Lazy readdir in Julia with libuv

readdir relies on the libuv scandir function, meaning all the contents of a directory must be read to memory before we do anything. Sometimes it is useful to iterate over contents in a streaming way. Libuv allows this trough the uv_fs_readdir method. I’m trying to implement a lazy readdir using that, using ccall.

The following C code seems to do the job:

#include "uv.h"
#include "stdio.h"

uv_loop_t* loop;

uv_fs_t readdir_req;

const char* pth = "/home/user/Downloads";

int main() {

  uv_fs_opendir(NULL, &readdir_req, pth, NULL);

  uv_dirent_t dirent;
  uv_dir_t* rdir = readdir_req.ptr;
  rdir->dirents = &dirent;
  rdir->nentries = 1;

  while(uv_fs_readdir(NULL, &readdir_req, readdir_req.ptr, NULL))

  uv_fs_closedir(NULL, &readdir_req, readdir_req.ptr, NULL);

  return 0;

I basically need to find out how to reproduce it in Julia, if possible. What seems to be my problem right now is the assignment of the dirents pointer, where we need to allocate an array of uv_dirent_t.

The following Julia code is a draft, and doesn’t work yet. Where is the glaring mistake?

mutable struct uv_dirent_t

mutable struct uv_dir_t

function lazyreaddir(dir::AbstractString)
    # Allocate space for uv_fs_t struct
    uv_readdir_req = zeros(UInt8, ccall(:jl_sizeof_uv_fs_t, Int32, ()))
    err = ccall(:uv_fs_opendir, Int32, (Ptr{Cvoid}, Ptr{UInt8}, Cstring, Ptr{Cvoid}),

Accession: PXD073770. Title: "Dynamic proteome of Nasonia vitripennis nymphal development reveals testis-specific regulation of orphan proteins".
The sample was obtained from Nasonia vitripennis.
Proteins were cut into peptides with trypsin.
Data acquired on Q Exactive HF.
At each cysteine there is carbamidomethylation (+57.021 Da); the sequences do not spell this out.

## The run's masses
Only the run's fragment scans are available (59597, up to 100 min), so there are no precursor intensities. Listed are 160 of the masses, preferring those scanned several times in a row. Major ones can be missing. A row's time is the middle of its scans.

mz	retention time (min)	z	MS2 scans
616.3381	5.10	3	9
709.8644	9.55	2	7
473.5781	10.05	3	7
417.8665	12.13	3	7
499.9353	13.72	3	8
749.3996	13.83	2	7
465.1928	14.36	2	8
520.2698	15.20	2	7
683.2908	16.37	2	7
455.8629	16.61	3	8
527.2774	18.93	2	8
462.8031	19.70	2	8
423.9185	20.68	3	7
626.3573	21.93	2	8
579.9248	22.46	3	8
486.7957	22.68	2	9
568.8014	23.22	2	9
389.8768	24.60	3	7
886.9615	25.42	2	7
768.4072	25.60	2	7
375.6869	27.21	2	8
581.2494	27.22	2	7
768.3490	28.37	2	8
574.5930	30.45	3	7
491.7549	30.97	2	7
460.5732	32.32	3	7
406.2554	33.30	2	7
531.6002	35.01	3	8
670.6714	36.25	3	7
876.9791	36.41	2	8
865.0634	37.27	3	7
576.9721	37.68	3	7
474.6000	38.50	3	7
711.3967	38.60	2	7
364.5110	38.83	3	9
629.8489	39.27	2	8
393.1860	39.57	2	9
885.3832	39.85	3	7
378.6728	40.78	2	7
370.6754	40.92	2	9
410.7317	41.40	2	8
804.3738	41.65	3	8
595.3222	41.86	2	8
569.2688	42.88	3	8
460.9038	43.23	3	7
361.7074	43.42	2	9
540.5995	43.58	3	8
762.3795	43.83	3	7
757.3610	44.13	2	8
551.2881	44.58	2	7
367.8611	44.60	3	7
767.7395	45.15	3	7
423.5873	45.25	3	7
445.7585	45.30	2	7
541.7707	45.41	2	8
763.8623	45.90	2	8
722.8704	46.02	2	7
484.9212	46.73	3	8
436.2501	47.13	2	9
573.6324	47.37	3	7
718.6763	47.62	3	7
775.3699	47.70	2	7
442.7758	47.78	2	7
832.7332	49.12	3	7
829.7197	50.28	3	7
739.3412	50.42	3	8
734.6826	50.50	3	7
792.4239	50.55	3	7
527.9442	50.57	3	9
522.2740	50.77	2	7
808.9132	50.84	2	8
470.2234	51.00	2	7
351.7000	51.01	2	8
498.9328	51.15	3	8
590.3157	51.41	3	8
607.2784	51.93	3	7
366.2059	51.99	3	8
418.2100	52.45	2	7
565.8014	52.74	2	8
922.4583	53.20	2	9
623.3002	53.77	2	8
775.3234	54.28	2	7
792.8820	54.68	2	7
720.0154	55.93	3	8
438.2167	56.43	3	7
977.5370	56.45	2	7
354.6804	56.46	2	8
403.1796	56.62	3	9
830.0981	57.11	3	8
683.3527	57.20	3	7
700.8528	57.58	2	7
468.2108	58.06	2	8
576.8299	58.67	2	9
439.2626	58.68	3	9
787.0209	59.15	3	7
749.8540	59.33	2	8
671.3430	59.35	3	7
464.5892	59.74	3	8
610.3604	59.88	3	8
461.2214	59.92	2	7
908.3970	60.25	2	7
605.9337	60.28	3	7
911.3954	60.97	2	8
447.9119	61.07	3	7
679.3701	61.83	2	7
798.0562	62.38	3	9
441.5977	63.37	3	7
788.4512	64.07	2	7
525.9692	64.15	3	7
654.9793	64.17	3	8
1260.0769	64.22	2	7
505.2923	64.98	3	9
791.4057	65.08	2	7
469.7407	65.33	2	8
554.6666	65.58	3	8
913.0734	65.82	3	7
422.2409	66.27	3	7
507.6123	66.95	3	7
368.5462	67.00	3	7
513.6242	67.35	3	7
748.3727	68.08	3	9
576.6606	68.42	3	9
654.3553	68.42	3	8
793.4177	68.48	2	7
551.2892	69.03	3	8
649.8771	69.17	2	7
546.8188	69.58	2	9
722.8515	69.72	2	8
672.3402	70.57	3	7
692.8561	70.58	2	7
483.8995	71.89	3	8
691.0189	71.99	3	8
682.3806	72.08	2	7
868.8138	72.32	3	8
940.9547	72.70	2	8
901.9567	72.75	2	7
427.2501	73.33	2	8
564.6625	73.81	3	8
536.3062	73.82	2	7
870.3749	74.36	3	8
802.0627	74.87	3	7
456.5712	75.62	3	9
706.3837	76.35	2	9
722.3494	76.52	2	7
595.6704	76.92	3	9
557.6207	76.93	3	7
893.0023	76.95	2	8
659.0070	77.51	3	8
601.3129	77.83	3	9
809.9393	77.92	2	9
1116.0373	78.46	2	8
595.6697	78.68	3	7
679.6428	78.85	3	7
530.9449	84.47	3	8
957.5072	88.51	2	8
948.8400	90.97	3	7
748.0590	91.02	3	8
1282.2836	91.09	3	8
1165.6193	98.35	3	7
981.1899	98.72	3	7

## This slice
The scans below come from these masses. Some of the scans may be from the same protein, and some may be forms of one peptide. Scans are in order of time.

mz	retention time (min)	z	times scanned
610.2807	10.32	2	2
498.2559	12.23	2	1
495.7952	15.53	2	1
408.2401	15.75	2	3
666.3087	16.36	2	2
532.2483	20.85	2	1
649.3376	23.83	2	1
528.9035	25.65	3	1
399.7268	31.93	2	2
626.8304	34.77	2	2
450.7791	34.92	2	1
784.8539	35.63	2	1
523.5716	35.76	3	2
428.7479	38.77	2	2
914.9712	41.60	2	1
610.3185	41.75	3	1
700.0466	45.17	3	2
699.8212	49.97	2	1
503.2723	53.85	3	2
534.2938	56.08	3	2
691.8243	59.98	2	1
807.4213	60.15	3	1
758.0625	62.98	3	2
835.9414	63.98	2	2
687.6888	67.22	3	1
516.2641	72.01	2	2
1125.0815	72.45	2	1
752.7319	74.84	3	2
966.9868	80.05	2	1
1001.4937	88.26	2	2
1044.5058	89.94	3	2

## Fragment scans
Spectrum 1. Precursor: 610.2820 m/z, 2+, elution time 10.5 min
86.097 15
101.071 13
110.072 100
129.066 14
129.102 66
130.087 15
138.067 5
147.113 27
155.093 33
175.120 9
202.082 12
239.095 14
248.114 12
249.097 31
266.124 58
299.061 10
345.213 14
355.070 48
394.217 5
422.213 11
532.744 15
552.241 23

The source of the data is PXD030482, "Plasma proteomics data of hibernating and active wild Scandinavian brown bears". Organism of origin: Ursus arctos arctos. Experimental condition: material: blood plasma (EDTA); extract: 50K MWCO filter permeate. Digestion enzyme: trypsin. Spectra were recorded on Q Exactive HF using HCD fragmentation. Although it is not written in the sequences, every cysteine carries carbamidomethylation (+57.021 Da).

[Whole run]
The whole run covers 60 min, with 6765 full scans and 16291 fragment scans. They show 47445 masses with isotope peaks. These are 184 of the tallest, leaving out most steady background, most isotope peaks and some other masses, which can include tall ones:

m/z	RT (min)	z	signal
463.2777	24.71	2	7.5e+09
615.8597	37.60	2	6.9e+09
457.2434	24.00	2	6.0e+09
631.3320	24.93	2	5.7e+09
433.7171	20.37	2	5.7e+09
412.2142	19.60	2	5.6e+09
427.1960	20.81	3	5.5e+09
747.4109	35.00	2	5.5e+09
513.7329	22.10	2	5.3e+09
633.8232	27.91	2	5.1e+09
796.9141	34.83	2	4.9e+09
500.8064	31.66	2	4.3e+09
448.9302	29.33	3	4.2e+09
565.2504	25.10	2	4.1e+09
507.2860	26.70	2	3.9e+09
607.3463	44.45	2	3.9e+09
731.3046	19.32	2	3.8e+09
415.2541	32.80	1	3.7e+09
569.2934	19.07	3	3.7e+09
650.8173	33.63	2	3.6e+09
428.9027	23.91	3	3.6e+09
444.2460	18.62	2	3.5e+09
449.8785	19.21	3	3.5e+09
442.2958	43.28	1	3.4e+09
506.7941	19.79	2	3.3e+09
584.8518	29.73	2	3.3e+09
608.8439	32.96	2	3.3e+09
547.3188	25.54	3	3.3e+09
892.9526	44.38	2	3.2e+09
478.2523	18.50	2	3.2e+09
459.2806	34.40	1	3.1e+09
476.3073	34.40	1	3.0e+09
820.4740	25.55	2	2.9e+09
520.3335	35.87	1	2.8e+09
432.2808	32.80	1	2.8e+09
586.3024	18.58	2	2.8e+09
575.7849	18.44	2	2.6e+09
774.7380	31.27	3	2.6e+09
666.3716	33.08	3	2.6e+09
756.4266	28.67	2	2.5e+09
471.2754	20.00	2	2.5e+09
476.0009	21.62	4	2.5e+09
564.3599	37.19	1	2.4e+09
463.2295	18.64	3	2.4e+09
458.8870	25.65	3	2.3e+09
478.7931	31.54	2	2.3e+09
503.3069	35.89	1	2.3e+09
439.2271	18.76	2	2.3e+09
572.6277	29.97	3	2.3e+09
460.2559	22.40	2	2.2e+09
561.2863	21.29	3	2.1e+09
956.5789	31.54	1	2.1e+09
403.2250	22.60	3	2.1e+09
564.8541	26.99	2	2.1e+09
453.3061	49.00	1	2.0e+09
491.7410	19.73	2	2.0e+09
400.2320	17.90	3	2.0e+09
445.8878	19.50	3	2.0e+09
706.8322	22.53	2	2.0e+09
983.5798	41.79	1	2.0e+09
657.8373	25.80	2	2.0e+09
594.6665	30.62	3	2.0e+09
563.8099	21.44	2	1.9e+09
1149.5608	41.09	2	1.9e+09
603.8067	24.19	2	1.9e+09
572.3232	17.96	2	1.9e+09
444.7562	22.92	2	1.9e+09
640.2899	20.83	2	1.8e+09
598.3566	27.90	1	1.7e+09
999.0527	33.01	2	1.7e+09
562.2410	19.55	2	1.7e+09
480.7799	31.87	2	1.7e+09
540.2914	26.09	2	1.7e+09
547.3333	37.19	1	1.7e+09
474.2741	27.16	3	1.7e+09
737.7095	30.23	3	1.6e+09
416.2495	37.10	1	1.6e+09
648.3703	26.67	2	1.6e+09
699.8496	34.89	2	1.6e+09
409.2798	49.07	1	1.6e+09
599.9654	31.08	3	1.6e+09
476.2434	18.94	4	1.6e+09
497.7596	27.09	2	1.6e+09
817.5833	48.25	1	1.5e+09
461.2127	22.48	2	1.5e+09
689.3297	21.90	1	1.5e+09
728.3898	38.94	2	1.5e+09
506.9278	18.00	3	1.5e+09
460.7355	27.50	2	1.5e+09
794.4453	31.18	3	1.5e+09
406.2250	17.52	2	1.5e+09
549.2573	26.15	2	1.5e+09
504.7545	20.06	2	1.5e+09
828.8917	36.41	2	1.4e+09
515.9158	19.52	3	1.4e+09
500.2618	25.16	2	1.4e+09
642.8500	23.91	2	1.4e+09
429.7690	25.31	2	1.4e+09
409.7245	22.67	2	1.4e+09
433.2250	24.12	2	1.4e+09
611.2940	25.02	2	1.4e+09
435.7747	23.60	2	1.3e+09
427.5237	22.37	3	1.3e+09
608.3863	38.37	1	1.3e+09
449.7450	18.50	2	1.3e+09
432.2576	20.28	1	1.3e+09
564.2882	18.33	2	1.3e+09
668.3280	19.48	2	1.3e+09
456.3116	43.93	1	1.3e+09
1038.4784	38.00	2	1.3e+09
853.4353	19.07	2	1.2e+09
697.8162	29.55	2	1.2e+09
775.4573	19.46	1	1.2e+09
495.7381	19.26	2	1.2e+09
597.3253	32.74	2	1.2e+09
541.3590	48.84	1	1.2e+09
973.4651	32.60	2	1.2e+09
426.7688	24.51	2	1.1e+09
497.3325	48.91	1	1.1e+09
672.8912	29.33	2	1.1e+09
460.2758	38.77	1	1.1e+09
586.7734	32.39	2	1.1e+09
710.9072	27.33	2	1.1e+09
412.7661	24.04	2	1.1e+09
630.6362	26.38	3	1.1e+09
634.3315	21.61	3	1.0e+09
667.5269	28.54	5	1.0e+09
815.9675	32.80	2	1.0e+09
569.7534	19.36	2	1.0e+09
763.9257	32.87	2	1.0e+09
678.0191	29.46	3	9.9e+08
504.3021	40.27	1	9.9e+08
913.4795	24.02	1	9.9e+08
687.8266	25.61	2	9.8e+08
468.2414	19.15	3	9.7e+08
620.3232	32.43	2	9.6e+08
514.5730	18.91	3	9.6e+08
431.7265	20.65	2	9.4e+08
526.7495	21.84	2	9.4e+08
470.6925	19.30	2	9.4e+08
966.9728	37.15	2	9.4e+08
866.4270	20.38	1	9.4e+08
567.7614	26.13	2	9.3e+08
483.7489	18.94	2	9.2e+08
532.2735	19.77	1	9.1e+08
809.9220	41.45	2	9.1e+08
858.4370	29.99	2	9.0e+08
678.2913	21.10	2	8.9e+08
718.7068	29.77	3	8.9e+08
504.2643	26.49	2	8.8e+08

C_NULL, uv_readdir_req, dir, C_NULL)

    err < 0 && throw(SystemError("unable to read directory $dir", -err))

    thedirptr = ccall(:uv_fs_get_ptr, Ptr{uv_dir_t}, (Ptr{Cvoid},), uv_readdir_req)

    println("thedirptr ", thedirptr)

    thedir = unsafe_load(thedirptr)
    aa = Vector{uv_dirent_t}(undef, 10)
    # thedir.dirents = Libc.malloc(10240)
    thedir.dirents = pointer(aa)
    thedir.nentries = 1

    for a in 1:1
        read = ccall(:uv_fs_readdir, Cint,
                     (Ptr{Cvoid}, Ptr{Cvoid}, Ptr{uv_dir_t}, Ptr{Cvoid}),
                     C_NULL, uv_readdir_req, thedirptr, C_NULL)

        println("read $read")

    ccall(:uv_fs_closedir, Int32, (Ptr{Cvoid}, Ptr{UInt8}, Cstring, Ptr{Cvoid}),
                C_NULL, uv_readdir_req, thedirptr, C_NULL)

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Related: The decision there basically came down to: when are you reading a directory with some many items that doing this lazily matters? Do you have such a situation?


Thanks for pointing that out! I ended up making a PR before I saw this:

Of course having 10 megafiles in a directory is probably not a good thing. It can happen as an accident to people sometimes, though, with me more than once. And when it happens things can get weird: you can’t ls anymore because it wants to sort everything, you need ls -U, etc… I think offering this makes Julia a more useful and trustworthy tool for dealing with the file system. A better justification is simply that the standard readdir implies a memory cost and a sorting overhead that this lazy approach avoids, so it should make operations such as rm -r generally leaner. I don’t have any numbers to show how much of a difference it can make, though, and I guess a good benchmark will probably always involve unreasonable things such as directories with many millions of files.